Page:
Iran announced on October 2 that its military conducted drills with the Iraqi military on the countries’ shared border. The military drills followed the referendum in support of independence for the Iraqi Kurdish Region. The Iranian military’s announcement on its website stated that the drill included armored vehicles, artillery, and air units.
On September 25, the Kurdish autonomous region in Iraq held a non-binding referendum in which 92 percent voted for independence. The referendum attracted a turnout of over 70 percent. Masoud Barzani, the president of the Kurdish Regional Government (KRG), proposed holding this referendum in 2014; only after the Islamic State in Iraq and Syria (ISIS) began to lose ground in Iraq did he announce the exact date for the referendum. The United States and the international community failed to prevent the escalation caused by the referendum; Barzani’s clear intentions to hold the referendum and the continued tensions between the Kurdish and Iraqi governments over the Iraqi Constitution, Kurdish peshmerga forces, contested territories, and resource-management foretold this outcome.
Several countries reacted negatively to the referendum. The United States declared the referendum to be illegitimate. Iraq reacted by banning flights into Kurdistan, shutting down important roads, threatening to close borders, and sending troops into the contested city of Kirkuk. Iran and Turkey, which also house significant Kurdish populations, threatened to respond with military action, to shut down their borders with Kurdistan, and to impose economic sanctions, especially on Kurdistan’s oil exports.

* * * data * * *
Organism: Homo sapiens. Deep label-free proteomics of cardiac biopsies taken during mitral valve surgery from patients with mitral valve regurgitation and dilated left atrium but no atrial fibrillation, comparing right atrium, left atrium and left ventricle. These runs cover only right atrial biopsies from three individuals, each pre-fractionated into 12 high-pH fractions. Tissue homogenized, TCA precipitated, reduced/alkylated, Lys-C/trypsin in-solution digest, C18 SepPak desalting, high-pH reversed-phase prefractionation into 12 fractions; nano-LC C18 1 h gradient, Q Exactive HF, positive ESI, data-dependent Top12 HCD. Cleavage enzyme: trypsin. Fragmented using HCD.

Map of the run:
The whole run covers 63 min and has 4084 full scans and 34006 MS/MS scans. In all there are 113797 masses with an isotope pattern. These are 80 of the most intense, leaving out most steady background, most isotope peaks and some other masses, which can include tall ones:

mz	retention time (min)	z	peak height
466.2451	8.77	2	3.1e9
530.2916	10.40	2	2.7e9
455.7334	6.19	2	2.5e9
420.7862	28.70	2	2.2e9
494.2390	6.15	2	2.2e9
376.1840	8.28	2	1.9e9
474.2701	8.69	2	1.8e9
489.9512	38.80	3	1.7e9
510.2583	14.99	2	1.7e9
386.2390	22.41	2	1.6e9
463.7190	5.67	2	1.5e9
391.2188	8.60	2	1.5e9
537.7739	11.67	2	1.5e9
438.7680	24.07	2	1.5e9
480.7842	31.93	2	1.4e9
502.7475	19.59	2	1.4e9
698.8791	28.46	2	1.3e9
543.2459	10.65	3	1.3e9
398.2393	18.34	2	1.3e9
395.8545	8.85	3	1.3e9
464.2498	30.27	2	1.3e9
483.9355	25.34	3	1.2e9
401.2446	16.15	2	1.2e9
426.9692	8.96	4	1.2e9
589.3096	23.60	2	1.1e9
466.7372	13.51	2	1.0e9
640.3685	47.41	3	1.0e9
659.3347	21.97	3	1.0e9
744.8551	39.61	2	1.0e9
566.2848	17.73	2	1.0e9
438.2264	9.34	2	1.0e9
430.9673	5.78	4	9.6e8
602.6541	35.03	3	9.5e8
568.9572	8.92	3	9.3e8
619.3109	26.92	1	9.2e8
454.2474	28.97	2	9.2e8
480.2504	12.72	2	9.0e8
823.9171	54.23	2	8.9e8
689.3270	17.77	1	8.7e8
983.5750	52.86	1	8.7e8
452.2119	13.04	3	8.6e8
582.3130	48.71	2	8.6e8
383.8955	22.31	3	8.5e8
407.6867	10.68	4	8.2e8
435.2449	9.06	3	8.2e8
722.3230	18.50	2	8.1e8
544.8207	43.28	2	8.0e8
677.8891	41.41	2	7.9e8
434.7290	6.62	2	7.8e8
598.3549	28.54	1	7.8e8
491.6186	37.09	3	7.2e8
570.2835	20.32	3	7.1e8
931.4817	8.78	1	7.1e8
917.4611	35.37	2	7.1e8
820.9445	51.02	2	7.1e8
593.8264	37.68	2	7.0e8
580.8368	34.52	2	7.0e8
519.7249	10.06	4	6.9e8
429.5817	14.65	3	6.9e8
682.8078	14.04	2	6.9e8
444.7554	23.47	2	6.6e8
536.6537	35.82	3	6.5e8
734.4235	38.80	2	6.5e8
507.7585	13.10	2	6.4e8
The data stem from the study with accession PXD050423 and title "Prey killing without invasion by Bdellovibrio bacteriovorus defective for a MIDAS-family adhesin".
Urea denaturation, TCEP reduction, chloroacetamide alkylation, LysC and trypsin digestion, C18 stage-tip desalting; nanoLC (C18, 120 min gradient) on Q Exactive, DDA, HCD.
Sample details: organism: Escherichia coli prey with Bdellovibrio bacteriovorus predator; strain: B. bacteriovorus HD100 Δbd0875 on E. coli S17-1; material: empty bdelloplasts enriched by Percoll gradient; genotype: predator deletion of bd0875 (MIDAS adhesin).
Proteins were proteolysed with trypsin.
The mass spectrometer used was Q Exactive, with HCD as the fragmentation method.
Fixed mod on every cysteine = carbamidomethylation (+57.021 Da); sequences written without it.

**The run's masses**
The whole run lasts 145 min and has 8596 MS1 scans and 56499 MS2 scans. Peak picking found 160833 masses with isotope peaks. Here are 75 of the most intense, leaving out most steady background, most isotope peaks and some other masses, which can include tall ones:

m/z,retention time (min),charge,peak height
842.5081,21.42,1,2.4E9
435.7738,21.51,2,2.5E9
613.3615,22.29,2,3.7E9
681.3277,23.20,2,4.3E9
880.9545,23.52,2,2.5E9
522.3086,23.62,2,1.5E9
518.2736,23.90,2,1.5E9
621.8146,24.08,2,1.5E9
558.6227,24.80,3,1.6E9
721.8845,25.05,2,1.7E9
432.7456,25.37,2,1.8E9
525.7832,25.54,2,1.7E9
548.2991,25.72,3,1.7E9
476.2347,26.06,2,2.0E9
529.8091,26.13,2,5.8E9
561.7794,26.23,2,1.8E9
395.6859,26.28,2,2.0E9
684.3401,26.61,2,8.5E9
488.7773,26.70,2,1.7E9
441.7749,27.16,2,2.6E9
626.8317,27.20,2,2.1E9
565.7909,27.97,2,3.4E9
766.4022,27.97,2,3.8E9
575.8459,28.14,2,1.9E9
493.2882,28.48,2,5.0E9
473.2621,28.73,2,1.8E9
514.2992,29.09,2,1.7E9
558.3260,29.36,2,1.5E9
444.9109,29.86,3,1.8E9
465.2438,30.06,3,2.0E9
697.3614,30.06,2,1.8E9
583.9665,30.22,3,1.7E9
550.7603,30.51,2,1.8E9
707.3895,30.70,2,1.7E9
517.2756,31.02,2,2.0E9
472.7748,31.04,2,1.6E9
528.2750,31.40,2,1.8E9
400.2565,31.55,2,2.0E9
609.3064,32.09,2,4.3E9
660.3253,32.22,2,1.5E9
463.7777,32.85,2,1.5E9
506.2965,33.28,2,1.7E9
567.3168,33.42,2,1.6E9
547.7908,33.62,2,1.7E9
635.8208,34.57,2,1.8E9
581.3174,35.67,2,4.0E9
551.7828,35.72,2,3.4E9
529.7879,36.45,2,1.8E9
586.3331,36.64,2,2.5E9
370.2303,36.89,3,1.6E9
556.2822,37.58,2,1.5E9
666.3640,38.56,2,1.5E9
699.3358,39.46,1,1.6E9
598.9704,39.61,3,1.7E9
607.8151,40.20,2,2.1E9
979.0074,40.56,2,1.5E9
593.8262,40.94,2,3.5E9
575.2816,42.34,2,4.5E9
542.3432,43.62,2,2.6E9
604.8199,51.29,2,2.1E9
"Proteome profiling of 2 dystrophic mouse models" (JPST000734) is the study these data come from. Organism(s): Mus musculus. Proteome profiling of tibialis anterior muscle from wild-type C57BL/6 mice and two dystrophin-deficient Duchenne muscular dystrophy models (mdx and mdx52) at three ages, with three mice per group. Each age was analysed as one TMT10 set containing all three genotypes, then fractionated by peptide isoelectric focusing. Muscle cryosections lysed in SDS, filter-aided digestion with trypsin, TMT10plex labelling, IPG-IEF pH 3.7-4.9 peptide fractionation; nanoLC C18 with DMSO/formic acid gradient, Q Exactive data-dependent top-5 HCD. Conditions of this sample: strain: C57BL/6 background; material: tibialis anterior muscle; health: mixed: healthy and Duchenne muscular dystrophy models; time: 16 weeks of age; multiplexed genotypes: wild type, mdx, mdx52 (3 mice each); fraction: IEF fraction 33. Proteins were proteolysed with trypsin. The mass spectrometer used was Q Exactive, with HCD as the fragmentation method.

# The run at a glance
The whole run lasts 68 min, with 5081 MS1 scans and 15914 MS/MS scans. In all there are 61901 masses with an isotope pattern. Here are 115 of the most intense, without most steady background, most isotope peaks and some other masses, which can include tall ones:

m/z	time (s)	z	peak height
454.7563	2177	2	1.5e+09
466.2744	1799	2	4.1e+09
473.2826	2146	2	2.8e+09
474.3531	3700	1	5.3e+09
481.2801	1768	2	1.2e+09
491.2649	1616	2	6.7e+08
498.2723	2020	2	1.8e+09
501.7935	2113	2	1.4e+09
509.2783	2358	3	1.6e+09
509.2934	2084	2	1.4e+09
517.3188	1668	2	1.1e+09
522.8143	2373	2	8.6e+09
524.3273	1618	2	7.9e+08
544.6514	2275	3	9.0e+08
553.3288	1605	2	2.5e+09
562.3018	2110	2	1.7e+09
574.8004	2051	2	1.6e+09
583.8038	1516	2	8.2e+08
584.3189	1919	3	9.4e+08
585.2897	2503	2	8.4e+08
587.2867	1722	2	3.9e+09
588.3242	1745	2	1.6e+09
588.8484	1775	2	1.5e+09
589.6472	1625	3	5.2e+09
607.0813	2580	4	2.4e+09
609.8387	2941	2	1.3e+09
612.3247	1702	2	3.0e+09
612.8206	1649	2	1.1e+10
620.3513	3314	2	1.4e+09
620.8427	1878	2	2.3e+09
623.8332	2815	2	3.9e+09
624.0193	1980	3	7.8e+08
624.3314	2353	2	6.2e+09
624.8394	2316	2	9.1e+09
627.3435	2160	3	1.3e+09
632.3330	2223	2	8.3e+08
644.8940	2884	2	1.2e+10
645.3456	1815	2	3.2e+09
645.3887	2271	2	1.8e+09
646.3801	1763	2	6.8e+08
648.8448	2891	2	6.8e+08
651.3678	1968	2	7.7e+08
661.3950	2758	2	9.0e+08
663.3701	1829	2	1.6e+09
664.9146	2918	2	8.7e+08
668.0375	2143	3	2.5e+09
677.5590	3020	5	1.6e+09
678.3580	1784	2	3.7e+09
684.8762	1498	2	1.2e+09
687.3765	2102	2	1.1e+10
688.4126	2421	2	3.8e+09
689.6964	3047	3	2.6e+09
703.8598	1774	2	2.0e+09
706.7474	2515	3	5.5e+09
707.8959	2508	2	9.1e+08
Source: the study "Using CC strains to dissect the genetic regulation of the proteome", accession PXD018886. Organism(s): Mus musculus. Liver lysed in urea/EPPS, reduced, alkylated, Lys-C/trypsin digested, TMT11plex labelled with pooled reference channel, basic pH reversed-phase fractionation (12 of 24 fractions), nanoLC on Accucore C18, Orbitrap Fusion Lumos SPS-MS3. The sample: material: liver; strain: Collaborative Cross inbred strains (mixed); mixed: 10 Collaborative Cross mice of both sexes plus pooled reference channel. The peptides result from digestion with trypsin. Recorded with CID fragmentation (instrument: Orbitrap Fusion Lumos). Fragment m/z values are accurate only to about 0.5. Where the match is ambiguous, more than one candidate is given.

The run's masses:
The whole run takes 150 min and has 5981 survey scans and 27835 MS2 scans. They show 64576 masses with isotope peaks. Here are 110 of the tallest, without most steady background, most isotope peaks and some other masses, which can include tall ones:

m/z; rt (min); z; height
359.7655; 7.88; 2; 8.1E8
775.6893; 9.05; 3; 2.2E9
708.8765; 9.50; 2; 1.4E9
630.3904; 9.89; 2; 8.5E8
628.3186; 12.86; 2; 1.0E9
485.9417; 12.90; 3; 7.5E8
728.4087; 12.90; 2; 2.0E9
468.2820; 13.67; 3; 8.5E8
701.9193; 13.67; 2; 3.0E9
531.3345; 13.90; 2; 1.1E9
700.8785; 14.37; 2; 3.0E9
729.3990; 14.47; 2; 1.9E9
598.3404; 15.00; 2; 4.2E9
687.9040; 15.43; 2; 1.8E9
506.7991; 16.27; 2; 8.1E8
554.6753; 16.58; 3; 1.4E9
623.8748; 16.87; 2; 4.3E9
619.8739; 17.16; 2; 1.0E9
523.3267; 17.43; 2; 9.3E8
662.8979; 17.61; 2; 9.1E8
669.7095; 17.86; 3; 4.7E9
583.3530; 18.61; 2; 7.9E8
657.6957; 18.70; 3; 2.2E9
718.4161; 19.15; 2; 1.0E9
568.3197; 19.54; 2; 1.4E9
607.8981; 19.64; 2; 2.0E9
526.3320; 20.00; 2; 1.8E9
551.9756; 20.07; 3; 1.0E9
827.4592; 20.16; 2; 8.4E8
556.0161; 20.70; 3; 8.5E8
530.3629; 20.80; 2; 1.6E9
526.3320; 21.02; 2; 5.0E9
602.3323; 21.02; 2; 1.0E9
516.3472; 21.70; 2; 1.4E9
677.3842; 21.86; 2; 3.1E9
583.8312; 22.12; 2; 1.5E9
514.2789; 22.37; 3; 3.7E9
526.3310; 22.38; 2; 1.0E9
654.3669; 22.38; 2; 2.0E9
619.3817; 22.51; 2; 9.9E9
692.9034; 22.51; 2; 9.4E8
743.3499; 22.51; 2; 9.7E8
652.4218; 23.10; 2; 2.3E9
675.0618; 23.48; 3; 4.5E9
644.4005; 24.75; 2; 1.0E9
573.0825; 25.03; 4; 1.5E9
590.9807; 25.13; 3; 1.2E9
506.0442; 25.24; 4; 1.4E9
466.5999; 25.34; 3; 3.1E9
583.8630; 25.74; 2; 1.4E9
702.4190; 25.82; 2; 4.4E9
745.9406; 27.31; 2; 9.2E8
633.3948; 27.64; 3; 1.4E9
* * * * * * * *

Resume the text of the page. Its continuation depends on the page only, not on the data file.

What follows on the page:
Although neither the military and economic threats from Kurdistan’s neighbors nor the threat of an official declaration of Kurdish independence itself have been executed, Kurdistan is much more politically isolated than before. Iraq has held military drills with both Iran and Turkey, solidifying ties to states hostile to Kurdish independence. Iran also deployed tanks and artillery to its border with Kurdistan; an Iranian military official stated that Iran and Iraq agreed to establish border security. In a joint Turkish-Iranian press conference, Iranian President Hassan Rouhani declared that the Turkish and Iranian governments would take the steps necessary to ensure that Iraq’s borders “remain unchanged.”
Turkey and Iraq carried-out military drills in the week leading up to the Kurdish referendum in the city of Habur, located near the Turkish border with Iraq. On September 23, just days before the referendum, the Turkish Armed Forces announced that they would “raise the level” of the military drills by bringing in more troops.
Iraq sanctioned Kurdistan further after the KRG announced that it would hold presidential and parliamentary elections on November 1. The Iraqi government placed sanctions on Kurdish banks and suspended foreign currency transfers into Kurdistan. Although the elections would be for the KRG and not an independent state, Iraq worries that the elections will help garner legitimacy for Barzani and other Kurdish officials and bolster the Kurdish bargaining position in
any future negotiations with the Iraqi state. However, Sadi Pire, a Kurdish senior official, expressed doubt that the elections would take place on November 1; he speculated that the government’s mandate would be extended by a year because of the chaos caused by large numbers of refugees and internally-displaced peoples who have entered the area fleeing ISIS.